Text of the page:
This chapter analyses the tension between a justiciable right to property and a state-led agrarian land reform program in a postcolonial context by examining Zimbabwean Constitutional law. It starts by presenting the conceptual framework that underlines the nexus between land reform, the right to property and justiciability. This is followed by a discussion of the various land reform policies adopted by the government of Zimbabwe from 1980 to 2013, focusing on the relevant constitutional and legislative arrangements. The chapter then analyses these constitutional and legislative frameworks and outlines their implications for human rights justiciability. It concludes that a national constitution and human rights norms may not realistically address the issue of land reform in a postcolonial situation such as Zimbabwe. Rather, the solution lies in a combination of constitutionalism, human rights norms and international diplomacy.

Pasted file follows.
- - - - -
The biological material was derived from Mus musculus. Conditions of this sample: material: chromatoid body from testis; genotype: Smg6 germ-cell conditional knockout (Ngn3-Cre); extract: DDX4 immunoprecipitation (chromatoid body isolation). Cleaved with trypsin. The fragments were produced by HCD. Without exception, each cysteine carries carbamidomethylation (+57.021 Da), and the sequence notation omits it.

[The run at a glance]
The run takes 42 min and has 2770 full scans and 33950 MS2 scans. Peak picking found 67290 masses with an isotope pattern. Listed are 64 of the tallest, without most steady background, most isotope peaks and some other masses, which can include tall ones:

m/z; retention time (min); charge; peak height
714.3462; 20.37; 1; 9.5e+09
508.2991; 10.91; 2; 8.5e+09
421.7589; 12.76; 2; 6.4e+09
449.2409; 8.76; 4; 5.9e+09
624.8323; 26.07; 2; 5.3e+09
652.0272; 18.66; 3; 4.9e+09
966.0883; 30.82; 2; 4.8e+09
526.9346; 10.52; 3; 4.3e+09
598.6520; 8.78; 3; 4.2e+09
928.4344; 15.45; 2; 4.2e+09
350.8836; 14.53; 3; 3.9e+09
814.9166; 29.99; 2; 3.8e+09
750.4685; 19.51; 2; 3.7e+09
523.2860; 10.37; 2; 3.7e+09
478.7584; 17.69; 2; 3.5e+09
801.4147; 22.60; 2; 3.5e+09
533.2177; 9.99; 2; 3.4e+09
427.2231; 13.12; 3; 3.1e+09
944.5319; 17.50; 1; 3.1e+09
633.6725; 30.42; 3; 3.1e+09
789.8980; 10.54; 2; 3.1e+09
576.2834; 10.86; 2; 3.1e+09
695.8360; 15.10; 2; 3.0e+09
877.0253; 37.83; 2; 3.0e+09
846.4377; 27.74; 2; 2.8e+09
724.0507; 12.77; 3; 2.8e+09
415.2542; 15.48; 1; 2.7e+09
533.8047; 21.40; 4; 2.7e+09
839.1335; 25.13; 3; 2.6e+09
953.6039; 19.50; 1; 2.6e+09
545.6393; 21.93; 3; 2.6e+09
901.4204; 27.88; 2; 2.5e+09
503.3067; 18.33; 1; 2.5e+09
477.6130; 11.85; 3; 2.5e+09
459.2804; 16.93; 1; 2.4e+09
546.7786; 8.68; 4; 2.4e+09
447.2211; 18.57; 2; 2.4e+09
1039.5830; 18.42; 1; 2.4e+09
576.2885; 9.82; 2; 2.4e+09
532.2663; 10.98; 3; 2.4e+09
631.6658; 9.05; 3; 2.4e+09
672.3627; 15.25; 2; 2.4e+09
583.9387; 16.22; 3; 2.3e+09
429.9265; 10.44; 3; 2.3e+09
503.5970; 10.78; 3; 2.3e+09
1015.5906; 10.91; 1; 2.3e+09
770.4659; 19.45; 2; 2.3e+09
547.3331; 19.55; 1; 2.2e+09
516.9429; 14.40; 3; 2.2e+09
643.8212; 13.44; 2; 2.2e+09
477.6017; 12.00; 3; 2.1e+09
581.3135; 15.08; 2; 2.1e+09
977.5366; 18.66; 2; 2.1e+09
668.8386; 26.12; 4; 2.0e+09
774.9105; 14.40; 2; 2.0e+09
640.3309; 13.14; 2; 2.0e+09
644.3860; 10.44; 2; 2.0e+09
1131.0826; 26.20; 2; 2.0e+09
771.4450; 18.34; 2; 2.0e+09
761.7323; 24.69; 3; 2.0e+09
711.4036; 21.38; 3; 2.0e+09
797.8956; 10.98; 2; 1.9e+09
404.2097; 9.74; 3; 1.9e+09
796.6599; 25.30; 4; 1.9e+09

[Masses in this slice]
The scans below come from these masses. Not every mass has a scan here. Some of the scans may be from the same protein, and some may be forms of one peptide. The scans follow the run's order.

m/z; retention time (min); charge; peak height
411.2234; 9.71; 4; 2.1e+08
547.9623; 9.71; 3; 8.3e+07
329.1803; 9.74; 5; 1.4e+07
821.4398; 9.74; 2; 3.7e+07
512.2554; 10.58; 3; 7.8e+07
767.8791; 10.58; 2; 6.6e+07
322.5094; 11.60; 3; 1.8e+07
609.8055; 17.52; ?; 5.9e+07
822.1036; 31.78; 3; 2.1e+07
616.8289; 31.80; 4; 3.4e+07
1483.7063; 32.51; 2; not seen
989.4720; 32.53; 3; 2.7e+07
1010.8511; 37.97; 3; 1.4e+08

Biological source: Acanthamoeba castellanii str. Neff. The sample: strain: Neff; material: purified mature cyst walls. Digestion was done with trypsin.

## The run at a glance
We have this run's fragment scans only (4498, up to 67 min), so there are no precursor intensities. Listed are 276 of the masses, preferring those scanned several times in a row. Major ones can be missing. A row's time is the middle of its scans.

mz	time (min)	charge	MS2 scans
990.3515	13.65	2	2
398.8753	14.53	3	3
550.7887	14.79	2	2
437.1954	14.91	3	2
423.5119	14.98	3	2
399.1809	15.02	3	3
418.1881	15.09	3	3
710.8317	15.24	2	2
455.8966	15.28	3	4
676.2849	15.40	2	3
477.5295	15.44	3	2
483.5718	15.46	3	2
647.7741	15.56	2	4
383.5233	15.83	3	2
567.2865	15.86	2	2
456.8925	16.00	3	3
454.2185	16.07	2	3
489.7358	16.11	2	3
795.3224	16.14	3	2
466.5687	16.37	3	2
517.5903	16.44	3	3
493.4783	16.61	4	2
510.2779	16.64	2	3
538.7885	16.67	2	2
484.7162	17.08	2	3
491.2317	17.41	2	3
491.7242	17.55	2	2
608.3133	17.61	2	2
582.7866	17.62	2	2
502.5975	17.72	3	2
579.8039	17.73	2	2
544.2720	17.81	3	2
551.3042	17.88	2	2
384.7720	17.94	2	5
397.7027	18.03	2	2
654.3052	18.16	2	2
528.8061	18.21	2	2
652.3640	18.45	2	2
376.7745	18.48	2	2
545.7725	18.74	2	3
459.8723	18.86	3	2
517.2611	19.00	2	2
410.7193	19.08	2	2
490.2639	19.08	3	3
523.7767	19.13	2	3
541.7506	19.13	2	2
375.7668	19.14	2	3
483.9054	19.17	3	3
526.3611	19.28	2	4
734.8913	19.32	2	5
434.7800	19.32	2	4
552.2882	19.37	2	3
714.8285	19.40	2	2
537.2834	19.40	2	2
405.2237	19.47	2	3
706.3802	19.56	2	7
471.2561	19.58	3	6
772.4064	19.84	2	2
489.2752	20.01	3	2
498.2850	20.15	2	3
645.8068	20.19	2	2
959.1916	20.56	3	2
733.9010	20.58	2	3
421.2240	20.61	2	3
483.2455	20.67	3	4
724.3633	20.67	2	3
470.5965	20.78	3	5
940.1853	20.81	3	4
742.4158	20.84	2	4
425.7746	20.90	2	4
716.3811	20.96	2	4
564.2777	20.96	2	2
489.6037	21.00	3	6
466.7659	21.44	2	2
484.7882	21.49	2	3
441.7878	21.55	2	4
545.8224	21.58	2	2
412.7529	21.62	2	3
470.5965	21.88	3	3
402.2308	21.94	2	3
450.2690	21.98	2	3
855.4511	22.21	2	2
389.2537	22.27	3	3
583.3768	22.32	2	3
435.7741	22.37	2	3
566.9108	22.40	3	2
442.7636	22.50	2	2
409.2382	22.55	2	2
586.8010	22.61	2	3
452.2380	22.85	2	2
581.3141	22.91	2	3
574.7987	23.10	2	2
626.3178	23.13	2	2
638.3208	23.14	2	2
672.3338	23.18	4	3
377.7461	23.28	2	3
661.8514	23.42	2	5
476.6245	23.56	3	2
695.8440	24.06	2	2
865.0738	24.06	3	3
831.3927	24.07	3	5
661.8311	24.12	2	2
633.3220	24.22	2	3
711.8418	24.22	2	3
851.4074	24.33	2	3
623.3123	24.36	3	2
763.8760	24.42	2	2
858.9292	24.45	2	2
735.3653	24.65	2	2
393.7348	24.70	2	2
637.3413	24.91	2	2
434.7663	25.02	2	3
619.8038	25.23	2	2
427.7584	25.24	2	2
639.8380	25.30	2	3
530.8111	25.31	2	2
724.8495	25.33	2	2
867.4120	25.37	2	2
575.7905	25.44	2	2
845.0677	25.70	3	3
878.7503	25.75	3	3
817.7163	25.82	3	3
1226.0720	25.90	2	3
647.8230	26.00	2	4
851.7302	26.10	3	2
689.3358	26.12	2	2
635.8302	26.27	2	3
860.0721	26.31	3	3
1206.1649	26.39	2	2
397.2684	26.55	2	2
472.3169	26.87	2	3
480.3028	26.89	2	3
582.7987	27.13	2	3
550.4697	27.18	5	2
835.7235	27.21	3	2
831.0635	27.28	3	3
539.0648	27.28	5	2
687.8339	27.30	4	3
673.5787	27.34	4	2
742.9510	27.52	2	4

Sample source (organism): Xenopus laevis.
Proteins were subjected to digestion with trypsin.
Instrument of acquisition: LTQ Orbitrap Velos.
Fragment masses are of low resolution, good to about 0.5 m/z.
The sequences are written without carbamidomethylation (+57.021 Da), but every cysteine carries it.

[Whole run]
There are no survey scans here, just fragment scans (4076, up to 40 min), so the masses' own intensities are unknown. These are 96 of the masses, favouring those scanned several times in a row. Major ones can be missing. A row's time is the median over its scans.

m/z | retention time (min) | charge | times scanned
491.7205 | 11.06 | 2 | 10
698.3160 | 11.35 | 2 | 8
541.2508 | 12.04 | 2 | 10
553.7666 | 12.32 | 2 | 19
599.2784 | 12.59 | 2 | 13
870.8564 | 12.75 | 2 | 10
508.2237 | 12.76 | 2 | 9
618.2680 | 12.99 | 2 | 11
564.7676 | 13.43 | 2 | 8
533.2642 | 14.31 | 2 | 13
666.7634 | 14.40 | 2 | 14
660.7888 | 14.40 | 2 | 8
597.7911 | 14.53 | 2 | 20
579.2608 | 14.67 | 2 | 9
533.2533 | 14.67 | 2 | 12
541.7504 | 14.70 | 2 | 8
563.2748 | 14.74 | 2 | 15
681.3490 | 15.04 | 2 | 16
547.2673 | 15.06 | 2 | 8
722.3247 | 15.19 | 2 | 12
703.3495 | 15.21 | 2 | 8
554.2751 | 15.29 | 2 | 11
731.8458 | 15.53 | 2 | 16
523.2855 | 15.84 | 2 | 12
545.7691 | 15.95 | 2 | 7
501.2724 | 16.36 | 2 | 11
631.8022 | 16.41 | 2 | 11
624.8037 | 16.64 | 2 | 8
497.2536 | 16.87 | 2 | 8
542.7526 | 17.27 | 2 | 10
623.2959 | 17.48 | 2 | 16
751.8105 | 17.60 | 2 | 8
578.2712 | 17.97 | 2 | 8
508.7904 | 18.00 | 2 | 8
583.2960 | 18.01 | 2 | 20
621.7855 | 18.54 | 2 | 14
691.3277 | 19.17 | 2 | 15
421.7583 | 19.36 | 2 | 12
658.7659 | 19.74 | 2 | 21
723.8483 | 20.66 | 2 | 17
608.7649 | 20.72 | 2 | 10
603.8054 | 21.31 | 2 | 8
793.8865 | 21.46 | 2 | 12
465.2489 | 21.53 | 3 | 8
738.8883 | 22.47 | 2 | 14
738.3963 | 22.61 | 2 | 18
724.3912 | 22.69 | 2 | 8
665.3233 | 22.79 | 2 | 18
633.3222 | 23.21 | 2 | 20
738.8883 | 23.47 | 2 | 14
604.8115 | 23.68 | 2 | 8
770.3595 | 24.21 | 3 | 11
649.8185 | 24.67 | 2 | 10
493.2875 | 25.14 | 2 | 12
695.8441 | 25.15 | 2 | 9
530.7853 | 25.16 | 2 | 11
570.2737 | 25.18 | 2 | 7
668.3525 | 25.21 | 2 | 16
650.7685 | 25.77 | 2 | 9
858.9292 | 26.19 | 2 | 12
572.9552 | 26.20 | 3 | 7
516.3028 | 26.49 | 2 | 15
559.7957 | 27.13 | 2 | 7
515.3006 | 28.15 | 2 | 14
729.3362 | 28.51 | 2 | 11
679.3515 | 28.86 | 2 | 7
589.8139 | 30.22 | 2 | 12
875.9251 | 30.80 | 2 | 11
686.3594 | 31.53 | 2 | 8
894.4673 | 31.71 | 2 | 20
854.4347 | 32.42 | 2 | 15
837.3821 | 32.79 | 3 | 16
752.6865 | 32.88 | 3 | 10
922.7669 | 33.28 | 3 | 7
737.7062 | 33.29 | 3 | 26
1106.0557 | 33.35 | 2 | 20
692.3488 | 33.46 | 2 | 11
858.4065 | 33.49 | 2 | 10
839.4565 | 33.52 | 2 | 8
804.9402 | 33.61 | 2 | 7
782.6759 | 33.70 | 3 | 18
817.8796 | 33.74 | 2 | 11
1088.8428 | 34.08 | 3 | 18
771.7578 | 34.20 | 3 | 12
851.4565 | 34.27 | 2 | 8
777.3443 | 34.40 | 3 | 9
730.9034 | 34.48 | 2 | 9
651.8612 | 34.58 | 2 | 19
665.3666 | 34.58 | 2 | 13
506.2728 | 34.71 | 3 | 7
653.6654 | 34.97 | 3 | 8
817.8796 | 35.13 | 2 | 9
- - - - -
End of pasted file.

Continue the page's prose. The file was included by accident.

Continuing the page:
|Title of host publication||Justiciability of Human Rights Law in Domestic Jurisdictions|
|Editors||Alice Diver, Jacinta Miller|
|Place of Publication||Switzerland|
|Publication status||Published - Jan 2016|
Bibliographical noteReference text: Moyo, Khanyisela. "Justiciable Property Rights and Postcolonial Land Reform: A Case Study of Zimbabwe." in Diver and Miller( eds) Justiciability of Human Rights Law in Domestic Jurisdictions, pp. 363-387. Springer International Publishing, 2016.
- land reform
- the right to property
- postcolonial context